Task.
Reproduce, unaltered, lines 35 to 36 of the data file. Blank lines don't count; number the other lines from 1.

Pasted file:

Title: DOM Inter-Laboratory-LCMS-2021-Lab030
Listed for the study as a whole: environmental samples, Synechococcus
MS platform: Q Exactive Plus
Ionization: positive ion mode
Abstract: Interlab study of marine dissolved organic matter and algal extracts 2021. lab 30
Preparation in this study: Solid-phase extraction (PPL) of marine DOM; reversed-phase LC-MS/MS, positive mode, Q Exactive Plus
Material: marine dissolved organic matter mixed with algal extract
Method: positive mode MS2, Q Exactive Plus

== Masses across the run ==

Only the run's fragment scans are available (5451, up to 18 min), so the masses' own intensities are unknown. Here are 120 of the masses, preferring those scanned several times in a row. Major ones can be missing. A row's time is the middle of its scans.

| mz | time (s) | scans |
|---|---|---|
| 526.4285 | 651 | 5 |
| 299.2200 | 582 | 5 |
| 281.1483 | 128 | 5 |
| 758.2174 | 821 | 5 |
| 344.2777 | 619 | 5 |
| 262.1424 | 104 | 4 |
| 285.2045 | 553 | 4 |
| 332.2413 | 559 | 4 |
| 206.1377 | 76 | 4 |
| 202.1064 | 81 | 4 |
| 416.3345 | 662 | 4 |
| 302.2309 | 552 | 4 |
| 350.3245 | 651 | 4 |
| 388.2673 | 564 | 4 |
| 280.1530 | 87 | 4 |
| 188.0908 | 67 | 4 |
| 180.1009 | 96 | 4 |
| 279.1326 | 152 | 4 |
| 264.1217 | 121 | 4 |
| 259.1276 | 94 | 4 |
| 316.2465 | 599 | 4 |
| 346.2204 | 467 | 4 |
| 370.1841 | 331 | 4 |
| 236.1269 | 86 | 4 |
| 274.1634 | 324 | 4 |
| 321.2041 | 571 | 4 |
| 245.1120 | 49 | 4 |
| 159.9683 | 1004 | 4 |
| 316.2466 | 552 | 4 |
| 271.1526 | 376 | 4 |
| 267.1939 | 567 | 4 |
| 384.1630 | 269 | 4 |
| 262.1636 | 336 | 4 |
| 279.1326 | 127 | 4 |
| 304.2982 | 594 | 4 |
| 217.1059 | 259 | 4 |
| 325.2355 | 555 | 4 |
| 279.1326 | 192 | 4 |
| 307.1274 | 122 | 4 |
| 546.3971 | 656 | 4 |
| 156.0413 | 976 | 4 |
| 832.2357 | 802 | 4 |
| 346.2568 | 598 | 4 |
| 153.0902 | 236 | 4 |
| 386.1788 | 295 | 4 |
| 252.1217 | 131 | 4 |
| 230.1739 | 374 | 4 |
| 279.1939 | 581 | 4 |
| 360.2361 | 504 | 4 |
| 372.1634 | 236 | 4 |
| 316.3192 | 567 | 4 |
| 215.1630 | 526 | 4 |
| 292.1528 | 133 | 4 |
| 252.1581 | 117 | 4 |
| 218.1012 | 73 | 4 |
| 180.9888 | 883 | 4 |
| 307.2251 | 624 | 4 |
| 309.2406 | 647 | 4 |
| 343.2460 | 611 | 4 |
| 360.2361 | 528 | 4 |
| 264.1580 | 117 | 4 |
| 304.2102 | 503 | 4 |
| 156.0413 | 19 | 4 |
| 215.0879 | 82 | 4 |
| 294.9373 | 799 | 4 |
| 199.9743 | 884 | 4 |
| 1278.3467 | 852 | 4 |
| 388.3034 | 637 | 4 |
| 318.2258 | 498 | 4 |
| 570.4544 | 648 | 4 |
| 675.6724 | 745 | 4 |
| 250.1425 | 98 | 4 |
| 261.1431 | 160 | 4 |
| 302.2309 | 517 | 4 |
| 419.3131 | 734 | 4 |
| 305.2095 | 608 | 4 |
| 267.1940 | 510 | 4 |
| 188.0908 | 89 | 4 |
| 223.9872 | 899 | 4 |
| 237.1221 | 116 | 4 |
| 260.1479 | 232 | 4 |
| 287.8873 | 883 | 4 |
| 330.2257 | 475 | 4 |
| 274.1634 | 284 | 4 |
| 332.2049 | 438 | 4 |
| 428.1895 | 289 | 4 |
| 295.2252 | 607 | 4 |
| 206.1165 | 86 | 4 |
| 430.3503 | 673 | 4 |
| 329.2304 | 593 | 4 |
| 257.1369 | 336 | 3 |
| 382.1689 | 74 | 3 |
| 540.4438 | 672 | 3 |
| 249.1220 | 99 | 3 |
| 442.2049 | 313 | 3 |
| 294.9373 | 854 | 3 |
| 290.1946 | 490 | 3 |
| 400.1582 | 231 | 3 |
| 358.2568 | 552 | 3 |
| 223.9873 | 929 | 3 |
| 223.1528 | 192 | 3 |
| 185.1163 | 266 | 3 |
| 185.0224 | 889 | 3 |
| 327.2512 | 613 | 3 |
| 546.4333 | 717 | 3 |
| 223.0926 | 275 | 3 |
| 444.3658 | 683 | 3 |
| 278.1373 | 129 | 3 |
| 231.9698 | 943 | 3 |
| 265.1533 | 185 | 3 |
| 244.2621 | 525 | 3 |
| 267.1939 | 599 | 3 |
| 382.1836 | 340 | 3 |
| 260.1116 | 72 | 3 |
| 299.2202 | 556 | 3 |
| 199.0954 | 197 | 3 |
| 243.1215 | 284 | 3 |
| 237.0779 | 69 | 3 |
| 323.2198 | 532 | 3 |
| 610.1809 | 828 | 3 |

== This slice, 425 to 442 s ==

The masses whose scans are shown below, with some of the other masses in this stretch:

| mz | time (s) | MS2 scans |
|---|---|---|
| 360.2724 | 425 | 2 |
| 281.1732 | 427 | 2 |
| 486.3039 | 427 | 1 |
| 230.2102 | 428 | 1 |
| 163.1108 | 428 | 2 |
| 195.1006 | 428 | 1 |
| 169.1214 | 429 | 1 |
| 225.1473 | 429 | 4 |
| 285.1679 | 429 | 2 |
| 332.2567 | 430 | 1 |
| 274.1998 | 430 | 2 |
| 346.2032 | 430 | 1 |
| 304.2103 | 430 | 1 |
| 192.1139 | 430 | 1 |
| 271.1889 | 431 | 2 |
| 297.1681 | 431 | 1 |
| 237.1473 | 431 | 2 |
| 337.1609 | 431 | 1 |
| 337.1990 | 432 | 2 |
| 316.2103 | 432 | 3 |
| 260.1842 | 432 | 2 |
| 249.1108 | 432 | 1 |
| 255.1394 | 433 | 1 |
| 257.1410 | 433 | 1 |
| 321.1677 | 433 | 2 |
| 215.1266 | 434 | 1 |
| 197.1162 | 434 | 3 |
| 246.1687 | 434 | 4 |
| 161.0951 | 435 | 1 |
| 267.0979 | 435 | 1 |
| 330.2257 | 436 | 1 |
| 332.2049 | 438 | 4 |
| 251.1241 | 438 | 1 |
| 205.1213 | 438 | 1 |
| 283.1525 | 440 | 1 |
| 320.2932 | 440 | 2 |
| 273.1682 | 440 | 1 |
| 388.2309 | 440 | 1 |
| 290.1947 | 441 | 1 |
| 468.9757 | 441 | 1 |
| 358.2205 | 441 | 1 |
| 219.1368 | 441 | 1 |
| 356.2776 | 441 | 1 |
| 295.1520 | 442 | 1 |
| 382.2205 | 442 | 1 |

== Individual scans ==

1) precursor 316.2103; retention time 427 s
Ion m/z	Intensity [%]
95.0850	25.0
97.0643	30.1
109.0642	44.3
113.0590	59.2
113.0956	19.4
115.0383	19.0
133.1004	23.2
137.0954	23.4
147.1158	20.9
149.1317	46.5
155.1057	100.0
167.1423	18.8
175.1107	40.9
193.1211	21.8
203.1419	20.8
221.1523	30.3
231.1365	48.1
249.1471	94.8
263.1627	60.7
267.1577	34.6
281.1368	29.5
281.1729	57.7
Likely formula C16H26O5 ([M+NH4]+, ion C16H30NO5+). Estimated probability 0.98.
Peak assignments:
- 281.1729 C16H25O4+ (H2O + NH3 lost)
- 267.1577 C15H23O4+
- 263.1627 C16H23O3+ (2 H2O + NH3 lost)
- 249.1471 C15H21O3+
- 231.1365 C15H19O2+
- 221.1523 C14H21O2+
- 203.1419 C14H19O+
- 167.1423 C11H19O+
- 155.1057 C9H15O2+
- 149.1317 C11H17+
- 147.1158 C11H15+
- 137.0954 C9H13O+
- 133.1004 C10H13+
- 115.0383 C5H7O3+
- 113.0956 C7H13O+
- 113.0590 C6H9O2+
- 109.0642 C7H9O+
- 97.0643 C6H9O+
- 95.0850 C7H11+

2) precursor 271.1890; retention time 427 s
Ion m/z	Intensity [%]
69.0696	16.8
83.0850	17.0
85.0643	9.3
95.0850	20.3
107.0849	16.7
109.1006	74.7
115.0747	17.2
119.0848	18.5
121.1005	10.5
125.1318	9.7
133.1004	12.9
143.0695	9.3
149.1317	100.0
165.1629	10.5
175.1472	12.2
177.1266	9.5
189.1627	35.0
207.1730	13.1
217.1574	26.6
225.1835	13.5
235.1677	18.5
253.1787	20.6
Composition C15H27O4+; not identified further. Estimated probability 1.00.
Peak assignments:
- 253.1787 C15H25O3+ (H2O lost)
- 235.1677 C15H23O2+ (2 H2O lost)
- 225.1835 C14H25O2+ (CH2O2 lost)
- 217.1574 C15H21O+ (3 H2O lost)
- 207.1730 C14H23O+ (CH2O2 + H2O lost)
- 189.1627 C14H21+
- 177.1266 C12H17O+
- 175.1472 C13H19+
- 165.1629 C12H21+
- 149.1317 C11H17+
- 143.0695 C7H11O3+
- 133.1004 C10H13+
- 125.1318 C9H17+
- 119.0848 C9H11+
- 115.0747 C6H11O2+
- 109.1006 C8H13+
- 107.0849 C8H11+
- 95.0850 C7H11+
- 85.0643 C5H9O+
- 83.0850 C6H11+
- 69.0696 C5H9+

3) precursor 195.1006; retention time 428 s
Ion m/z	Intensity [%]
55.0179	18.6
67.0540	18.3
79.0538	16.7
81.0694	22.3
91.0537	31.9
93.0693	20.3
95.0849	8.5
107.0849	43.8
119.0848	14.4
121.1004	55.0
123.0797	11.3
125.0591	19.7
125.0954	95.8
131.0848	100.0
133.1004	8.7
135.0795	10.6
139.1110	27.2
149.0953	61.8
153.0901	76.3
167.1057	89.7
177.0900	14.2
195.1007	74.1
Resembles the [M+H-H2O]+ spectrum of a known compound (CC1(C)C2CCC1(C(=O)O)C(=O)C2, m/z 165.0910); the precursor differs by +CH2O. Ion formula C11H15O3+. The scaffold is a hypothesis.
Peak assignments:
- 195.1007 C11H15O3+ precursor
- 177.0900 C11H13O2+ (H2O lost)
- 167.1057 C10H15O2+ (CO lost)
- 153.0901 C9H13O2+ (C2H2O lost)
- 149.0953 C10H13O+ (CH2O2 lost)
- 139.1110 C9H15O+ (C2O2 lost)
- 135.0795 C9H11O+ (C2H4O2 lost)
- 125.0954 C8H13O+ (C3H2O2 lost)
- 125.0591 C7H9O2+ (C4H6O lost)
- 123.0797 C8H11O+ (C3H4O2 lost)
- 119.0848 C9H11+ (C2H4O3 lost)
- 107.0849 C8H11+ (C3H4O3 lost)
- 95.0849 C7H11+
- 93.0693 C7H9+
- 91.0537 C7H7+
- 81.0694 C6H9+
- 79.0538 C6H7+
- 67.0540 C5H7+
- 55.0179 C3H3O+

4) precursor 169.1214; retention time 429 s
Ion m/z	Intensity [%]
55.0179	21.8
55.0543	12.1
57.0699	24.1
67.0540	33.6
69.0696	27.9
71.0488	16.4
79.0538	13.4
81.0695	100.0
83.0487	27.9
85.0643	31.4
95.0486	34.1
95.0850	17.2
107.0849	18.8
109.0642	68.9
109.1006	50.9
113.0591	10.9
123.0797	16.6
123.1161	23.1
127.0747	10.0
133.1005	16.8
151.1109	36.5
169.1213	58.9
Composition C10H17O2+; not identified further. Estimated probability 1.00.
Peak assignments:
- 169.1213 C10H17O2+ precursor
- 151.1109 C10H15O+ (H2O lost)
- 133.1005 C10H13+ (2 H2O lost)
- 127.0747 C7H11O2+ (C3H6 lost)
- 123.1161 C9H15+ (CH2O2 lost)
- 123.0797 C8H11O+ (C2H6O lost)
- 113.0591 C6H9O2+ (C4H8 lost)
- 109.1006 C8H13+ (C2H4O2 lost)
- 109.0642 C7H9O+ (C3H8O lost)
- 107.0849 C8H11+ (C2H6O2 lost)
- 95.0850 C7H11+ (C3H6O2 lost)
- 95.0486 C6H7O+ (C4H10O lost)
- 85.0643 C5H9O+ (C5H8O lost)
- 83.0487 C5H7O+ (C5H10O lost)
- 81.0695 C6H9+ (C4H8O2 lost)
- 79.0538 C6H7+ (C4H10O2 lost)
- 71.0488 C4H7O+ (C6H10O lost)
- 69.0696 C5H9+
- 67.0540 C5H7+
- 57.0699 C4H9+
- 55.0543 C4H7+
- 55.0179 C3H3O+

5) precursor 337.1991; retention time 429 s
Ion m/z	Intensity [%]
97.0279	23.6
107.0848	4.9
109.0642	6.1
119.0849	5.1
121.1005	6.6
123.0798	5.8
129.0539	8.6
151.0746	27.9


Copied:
| 370.1841 | 331 | 4 |
| 236.1269 | 86 | 4 |